Until the past few years, studies were few and not considered conclusive due to variable controlled conditions and small sampling when comparing organic to conventionally grown. At this time, the USDA ( US Department of Agriculture) and the FDA ( Food and Drug Administration) will not support any claims that organically grown food is better for you. They are responsible for regulating the certification of organic foods but will not state any specific benefits.
Starting in 2001, though, new studies have been conducted that show evidence of the superiority of organically grown food. The Organic Center website is a comprehensive analogy of how studies are conducted and the conclusions of the latest studies on nutritional differences between organic and conventionally grown food. Andrew Weil, MD states that a new study reviewing.
11 nutrients, the nutritional premium of organic food averaged 25% higher in these nutrients. Some of the findings:
- Polyphenols 20%
- Antioxidants 80%
- Quercetin 60%
- Vitamin C 44%
- Vitamin E 25%
Harmful Effects of Chemical Residues
More importantly, the public has shown concerns over the use of pesticides and herbicides having a detrimental effect on our health, even causing cancer. And we have seen specific pesticides banned in the US as studies have born out the hazards of these chemicals.
The EPA (Environmental Protection Agency) is responsible for regulating the safe levels of use of these chemicals on our food.
Tolerances constitute the single most important mechanism by which EPA limits levels of pesticide residues in foods.
A tolerance is defined as the legal limit allowed in a raw agricultural commodity or processed food that an adult can ingest safely. The current regulatory system does not, however, specifically consider infants and children.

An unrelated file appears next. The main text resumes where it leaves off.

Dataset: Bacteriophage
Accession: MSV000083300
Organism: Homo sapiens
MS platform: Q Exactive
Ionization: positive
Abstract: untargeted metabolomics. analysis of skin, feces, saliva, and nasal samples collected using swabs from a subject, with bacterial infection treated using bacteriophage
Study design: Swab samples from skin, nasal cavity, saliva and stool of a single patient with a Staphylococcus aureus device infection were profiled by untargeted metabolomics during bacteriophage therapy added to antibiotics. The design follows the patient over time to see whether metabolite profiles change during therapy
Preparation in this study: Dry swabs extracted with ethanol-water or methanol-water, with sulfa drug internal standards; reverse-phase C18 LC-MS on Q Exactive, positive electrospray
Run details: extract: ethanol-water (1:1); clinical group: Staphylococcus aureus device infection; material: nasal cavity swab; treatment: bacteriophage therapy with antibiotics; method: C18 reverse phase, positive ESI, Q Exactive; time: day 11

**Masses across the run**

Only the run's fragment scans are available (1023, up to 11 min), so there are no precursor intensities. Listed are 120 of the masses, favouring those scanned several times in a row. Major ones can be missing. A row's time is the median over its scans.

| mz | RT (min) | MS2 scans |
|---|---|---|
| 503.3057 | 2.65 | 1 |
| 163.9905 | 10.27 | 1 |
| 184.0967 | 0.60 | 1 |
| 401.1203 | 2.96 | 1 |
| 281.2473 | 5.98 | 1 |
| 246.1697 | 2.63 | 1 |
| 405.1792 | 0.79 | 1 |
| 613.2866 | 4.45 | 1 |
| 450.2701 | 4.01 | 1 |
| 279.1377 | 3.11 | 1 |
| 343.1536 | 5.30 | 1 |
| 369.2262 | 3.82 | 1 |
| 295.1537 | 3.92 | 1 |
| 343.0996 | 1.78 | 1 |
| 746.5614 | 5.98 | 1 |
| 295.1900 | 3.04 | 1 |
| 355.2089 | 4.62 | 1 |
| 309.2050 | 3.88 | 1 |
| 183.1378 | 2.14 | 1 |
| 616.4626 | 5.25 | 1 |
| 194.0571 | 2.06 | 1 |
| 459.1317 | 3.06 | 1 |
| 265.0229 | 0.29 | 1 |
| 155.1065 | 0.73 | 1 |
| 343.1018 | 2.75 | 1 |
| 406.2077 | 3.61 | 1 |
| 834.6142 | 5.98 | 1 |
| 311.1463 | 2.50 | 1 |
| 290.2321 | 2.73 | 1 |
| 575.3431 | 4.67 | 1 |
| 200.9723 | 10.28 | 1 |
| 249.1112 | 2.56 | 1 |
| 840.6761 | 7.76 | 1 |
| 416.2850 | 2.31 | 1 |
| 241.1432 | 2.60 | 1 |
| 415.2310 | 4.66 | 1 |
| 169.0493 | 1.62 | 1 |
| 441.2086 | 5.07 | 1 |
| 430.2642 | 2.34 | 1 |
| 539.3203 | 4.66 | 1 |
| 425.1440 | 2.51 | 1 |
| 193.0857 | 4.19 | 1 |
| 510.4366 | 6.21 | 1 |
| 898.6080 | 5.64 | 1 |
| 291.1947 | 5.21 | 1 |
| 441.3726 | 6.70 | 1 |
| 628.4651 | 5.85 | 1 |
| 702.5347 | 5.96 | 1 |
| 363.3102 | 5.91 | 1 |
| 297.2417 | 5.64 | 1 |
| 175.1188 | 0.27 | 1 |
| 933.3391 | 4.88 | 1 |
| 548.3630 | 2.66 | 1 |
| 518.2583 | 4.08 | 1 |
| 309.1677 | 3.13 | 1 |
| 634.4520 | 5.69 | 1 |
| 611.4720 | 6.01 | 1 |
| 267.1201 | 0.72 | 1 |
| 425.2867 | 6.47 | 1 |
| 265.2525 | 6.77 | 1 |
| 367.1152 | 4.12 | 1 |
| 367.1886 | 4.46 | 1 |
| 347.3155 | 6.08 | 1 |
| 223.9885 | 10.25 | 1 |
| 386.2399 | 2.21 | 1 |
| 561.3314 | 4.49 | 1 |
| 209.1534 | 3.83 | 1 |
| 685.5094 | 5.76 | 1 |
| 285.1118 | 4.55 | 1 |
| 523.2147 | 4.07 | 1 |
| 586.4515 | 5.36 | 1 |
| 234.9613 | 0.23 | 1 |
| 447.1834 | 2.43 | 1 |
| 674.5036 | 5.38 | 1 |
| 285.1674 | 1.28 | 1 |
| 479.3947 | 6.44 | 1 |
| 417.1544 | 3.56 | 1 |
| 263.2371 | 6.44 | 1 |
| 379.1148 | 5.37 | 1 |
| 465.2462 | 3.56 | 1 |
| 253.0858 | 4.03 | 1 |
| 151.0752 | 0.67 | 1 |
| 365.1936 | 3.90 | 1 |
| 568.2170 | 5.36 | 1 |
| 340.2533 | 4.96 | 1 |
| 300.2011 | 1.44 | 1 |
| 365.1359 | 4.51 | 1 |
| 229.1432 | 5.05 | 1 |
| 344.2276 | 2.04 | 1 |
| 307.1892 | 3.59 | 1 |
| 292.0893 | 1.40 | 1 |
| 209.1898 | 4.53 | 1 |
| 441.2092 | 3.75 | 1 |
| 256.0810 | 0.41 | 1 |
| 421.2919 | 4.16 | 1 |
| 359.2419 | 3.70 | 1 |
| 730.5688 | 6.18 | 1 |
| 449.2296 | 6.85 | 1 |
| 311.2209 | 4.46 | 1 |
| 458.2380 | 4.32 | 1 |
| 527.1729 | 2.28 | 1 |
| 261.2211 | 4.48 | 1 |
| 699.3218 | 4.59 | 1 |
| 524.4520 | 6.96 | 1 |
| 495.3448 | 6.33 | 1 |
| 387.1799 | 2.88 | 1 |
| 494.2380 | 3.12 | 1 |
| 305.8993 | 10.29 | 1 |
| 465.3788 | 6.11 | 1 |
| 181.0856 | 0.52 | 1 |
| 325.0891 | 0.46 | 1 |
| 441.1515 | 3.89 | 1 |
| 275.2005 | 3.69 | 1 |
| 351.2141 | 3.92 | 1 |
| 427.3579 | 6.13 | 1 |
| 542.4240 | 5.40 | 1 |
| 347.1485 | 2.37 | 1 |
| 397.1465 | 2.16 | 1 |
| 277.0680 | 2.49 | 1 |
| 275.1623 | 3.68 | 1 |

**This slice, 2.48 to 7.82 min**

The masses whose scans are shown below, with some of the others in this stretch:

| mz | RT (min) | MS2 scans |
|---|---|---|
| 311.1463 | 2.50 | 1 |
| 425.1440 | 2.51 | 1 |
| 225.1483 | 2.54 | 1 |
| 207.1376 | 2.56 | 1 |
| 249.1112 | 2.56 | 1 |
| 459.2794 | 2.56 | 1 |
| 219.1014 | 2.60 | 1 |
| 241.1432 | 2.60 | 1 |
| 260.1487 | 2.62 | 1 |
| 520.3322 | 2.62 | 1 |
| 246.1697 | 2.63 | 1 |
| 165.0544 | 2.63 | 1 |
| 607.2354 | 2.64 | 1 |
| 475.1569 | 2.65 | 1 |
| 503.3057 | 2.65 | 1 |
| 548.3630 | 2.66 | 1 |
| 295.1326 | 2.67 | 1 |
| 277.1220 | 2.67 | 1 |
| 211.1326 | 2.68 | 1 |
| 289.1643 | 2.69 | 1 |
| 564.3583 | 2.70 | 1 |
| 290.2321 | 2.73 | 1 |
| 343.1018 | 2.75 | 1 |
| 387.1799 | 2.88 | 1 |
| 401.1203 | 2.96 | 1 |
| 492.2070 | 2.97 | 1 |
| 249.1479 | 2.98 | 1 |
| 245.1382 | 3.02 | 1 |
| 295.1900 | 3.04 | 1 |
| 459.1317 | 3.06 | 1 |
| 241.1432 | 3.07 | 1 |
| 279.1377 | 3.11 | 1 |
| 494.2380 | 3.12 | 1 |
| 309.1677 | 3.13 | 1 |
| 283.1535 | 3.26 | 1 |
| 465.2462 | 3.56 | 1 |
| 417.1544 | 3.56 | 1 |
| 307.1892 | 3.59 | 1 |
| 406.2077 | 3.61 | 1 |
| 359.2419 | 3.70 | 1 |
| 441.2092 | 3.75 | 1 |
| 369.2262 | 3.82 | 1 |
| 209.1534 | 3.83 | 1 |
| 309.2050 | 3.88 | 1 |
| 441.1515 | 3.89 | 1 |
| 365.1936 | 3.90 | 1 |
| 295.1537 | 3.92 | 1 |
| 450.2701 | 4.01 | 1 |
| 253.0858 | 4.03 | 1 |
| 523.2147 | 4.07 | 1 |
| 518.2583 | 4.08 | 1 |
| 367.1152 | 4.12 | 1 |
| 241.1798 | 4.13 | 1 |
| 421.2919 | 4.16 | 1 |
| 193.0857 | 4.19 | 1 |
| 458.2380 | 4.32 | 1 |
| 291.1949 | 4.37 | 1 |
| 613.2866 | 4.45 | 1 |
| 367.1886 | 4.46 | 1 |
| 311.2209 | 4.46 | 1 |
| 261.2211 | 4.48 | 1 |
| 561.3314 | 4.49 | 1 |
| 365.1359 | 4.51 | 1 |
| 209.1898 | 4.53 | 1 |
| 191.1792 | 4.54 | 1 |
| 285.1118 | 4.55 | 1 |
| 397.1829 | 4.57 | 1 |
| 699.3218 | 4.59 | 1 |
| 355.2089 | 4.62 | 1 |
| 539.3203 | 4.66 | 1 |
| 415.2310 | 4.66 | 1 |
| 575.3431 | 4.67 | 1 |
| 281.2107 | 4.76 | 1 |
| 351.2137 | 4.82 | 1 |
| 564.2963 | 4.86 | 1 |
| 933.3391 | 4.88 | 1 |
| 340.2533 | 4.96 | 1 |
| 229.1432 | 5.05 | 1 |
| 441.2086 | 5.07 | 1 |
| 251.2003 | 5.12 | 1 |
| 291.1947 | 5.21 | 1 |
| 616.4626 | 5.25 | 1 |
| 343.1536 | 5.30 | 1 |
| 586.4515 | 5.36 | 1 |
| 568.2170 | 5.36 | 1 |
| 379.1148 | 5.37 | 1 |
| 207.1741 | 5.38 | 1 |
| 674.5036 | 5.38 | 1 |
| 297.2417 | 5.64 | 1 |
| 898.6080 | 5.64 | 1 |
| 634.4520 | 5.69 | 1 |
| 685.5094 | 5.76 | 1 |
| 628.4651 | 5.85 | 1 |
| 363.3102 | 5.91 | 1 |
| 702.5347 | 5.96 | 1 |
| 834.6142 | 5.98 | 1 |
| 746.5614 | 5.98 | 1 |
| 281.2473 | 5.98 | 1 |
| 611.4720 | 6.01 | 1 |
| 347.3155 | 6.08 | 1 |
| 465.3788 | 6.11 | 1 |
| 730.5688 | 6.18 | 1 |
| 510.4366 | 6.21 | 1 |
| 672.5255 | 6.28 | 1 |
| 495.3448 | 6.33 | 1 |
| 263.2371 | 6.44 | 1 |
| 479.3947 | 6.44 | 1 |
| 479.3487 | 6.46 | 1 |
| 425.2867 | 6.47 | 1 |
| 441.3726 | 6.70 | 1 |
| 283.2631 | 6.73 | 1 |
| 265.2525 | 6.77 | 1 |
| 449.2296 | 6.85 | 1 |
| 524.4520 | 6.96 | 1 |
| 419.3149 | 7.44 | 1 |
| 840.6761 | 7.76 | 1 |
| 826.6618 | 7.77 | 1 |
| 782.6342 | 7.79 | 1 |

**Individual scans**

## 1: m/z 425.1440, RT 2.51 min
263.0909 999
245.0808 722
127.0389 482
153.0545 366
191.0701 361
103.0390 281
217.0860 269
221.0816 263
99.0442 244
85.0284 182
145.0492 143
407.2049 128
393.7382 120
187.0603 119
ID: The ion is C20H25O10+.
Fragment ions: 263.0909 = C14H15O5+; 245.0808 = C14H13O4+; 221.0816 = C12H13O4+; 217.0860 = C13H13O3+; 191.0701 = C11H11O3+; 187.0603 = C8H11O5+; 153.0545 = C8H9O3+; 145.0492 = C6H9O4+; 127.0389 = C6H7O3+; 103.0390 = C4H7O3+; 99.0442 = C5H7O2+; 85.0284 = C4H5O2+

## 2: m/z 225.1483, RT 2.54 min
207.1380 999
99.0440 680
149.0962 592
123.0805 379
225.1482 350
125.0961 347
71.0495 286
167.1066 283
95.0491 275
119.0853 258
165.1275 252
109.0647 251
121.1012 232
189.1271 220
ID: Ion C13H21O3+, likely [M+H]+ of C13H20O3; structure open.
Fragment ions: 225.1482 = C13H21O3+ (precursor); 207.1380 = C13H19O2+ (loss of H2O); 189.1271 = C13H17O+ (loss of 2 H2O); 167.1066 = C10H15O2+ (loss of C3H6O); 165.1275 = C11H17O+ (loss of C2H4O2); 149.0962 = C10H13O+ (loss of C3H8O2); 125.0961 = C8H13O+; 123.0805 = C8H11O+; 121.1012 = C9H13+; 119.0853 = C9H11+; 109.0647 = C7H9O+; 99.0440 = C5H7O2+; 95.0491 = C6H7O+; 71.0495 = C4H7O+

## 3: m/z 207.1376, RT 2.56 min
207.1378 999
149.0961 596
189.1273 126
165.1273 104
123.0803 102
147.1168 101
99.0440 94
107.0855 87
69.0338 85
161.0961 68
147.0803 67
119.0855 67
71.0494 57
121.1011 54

In 1993, the US Congress requested the National Academy of Sciences (NAS) to appoint a committee to study this issue through its National Research Council (NRC).
Pesticides in the Diets of Infants and Children
“Pesticides in the Diets of Infants and Children”, found that quantitative differences in toxicity between children and adults are usually less than a factor of about 10-fold.
The study stated a lack of data on pesticide toxicity in developing children and that little work had been done to identify effects of pesticide exposure to infants and children; it estimated that for some children, depending on what they eat and their age, exposures could be high enough to produce symptoms of acute organo phosphate pesticide poisoning.
Recently, the EPA has reassessed the 9,721 pesticides permitted for use to determine the safe level of residues. As a result of the study, levels allowed were reduced by 57%. This was according to Jonathan Shrader, EPA’s spokesman.
But Chuck Benbrook, chief scientist of The Organic Center, states “The pesticide limits that EPA permits are far, far too high to say they’re safe. And the reduction that EPA cites is accompanied by a steady increase in pesticide-contaminated imported foods”.